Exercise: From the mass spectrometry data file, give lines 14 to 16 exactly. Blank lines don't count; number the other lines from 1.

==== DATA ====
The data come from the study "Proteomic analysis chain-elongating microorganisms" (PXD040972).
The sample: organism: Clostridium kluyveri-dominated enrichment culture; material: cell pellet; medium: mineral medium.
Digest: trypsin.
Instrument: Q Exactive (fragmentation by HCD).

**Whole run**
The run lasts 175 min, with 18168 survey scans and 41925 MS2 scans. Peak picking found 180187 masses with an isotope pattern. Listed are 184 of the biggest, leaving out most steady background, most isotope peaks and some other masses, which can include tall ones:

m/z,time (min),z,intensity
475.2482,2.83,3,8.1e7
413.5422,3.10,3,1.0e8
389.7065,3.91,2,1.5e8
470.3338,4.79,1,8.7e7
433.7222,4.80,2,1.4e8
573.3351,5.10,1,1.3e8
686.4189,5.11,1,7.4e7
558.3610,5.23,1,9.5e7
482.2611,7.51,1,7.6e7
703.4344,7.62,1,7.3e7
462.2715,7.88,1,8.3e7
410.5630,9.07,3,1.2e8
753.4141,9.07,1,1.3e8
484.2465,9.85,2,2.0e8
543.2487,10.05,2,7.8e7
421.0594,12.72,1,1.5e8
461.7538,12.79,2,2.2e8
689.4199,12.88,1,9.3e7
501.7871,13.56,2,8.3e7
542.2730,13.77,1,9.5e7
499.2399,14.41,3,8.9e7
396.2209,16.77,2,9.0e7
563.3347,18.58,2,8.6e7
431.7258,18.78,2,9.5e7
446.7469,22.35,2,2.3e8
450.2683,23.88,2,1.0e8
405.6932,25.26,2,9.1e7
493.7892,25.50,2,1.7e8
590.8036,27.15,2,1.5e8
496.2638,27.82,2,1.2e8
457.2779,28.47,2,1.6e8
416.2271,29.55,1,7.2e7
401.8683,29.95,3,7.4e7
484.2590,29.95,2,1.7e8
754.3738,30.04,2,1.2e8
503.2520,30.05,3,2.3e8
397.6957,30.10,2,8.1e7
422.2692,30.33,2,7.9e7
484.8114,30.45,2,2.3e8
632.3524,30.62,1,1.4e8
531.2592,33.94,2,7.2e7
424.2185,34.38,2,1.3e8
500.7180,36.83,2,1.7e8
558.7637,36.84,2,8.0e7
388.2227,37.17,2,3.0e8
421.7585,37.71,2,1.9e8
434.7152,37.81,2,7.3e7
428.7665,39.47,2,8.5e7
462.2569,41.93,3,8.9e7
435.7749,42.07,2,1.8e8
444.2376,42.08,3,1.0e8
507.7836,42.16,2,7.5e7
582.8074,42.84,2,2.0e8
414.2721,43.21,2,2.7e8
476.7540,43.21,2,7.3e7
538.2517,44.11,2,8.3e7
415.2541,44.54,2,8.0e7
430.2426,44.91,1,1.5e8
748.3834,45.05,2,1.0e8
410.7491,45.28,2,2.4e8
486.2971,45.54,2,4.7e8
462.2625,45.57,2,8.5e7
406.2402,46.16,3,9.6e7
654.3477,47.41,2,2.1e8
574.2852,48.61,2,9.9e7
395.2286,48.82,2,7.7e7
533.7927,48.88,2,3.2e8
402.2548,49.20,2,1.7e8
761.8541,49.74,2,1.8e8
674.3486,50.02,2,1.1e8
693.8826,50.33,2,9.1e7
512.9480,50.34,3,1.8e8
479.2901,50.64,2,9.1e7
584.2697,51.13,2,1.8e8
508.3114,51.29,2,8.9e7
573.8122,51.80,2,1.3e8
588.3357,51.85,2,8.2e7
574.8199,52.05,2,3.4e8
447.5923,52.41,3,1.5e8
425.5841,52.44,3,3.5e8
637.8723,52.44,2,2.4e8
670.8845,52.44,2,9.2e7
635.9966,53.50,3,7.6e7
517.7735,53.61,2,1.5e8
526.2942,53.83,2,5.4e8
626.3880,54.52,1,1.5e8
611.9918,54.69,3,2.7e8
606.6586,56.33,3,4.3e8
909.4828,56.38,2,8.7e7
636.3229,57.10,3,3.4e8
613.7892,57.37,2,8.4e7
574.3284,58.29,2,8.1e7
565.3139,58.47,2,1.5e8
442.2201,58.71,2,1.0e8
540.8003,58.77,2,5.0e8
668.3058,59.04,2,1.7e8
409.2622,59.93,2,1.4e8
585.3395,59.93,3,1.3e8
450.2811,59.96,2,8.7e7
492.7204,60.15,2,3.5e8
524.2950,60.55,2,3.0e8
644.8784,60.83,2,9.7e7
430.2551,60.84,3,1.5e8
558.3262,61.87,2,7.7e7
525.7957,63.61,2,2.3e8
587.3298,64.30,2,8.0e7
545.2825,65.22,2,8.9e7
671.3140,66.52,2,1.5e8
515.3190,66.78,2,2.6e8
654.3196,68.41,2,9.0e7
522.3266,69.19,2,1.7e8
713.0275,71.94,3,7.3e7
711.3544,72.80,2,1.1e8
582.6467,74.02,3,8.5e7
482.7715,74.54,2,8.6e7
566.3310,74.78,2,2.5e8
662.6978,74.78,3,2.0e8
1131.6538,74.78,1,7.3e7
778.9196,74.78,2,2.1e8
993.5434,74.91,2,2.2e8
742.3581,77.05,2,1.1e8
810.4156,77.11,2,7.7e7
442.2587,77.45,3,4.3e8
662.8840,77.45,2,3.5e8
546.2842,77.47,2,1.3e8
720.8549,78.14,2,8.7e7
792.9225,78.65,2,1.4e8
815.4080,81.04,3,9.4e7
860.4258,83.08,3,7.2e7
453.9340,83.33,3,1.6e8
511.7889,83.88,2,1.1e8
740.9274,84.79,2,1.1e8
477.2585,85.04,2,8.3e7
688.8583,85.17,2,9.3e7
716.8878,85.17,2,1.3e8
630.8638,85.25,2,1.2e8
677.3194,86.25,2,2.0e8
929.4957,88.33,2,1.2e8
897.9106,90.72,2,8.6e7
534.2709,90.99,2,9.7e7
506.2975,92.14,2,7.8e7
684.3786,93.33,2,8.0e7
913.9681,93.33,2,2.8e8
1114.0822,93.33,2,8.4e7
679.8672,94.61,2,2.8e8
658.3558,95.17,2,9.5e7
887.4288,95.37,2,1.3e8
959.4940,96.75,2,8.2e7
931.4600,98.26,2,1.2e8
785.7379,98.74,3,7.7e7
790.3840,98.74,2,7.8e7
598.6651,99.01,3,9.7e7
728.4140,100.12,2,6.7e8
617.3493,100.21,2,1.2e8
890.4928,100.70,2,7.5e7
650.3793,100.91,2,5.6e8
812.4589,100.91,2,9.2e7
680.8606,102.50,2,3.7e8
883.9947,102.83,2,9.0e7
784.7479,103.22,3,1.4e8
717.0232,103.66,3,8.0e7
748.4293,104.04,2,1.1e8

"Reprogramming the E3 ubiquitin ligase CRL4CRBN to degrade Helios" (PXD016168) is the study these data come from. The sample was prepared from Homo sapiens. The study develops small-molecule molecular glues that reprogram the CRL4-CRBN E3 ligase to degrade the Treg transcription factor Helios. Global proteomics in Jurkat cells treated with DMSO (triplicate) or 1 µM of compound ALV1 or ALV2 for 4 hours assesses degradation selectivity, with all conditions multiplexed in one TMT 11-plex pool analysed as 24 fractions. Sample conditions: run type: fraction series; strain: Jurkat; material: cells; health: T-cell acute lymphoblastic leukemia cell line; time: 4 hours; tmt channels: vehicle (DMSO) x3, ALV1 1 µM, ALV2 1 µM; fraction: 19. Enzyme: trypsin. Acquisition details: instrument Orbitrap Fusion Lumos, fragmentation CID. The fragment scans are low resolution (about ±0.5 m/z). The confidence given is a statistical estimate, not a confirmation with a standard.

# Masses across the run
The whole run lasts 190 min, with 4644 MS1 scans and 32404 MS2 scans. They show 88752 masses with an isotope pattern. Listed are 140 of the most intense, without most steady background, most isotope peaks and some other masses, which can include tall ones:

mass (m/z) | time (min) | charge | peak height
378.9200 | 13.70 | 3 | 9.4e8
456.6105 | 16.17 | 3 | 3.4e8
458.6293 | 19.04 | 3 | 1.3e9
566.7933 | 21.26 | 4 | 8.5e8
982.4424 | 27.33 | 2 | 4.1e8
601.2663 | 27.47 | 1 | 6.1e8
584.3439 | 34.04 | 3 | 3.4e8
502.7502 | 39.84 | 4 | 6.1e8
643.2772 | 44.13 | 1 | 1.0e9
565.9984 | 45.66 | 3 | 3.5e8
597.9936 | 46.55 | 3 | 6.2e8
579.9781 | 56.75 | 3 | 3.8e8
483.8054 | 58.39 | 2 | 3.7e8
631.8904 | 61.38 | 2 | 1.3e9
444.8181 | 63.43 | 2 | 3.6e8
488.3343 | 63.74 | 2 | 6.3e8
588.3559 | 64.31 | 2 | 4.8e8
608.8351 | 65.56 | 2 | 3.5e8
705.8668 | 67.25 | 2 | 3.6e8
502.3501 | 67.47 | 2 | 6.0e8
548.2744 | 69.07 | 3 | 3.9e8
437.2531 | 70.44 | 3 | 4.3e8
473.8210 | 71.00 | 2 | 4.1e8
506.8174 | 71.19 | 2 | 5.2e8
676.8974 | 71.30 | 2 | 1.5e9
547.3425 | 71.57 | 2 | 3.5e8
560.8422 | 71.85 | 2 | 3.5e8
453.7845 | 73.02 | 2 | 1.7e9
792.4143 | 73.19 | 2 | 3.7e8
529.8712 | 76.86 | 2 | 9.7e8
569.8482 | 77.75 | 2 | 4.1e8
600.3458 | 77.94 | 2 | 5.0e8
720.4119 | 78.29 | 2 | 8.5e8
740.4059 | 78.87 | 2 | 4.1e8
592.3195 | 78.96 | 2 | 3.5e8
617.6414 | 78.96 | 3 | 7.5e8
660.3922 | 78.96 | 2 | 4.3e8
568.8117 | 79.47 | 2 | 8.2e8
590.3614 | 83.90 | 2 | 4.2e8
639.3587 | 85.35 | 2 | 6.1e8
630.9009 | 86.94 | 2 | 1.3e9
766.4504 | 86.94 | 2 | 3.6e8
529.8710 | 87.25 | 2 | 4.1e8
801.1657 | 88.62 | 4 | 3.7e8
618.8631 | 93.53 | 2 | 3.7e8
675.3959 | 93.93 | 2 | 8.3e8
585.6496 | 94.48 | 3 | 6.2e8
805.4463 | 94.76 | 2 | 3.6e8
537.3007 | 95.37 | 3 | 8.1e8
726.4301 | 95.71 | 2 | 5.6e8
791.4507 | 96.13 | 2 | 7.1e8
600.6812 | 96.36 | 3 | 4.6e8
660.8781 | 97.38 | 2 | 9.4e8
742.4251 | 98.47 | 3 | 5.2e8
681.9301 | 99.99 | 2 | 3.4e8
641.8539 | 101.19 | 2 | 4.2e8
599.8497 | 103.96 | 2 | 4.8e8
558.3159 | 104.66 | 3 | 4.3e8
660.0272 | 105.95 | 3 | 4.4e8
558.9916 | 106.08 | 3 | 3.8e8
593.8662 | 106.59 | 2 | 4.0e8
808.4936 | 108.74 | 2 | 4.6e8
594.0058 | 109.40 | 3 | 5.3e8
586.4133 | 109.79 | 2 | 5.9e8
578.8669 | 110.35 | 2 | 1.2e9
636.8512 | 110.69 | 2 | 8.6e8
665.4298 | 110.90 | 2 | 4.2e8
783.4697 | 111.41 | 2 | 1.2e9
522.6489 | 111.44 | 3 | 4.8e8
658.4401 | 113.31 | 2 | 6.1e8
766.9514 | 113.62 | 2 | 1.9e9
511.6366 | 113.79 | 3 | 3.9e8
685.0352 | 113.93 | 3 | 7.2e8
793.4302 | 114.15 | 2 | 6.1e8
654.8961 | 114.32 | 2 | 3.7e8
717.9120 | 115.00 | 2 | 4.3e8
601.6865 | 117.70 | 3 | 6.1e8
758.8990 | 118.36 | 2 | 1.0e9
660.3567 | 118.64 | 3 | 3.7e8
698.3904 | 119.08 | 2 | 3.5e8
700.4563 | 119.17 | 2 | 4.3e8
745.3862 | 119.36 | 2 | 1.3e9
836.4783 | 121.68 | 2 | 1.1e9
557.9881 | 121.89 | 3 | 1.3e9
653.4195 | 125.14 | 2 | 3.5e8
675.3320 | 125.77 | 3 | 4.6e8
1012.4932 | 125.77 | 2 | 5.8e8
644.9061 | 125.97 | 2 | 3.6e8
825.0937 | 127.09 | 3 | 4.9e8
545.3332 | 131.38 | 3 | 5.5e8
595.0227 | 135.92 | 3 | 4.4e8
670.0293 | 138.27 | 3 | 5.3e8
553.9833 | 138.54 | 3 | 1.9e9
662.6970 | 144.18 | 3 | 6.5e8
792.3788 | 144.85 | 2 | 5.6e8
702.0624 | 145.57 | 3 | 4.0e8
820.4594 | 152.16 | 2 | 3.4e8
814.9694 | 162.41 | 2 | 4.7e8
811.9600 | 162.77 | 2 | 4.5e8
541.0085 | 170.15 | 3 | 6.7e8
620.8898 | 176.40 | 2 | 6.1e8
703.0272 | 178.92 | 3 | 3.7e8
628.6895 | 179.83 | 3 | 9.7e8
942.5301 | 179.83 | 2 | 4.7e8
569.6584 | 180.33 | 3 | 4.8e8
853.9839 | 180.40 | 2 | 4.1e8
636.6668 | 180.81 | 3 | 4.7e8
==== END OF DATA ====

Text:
686.4189,5.11,1,7.4e7
558.3610,5.23,1,9.5e7
482.2611,7.51,1,7.6e7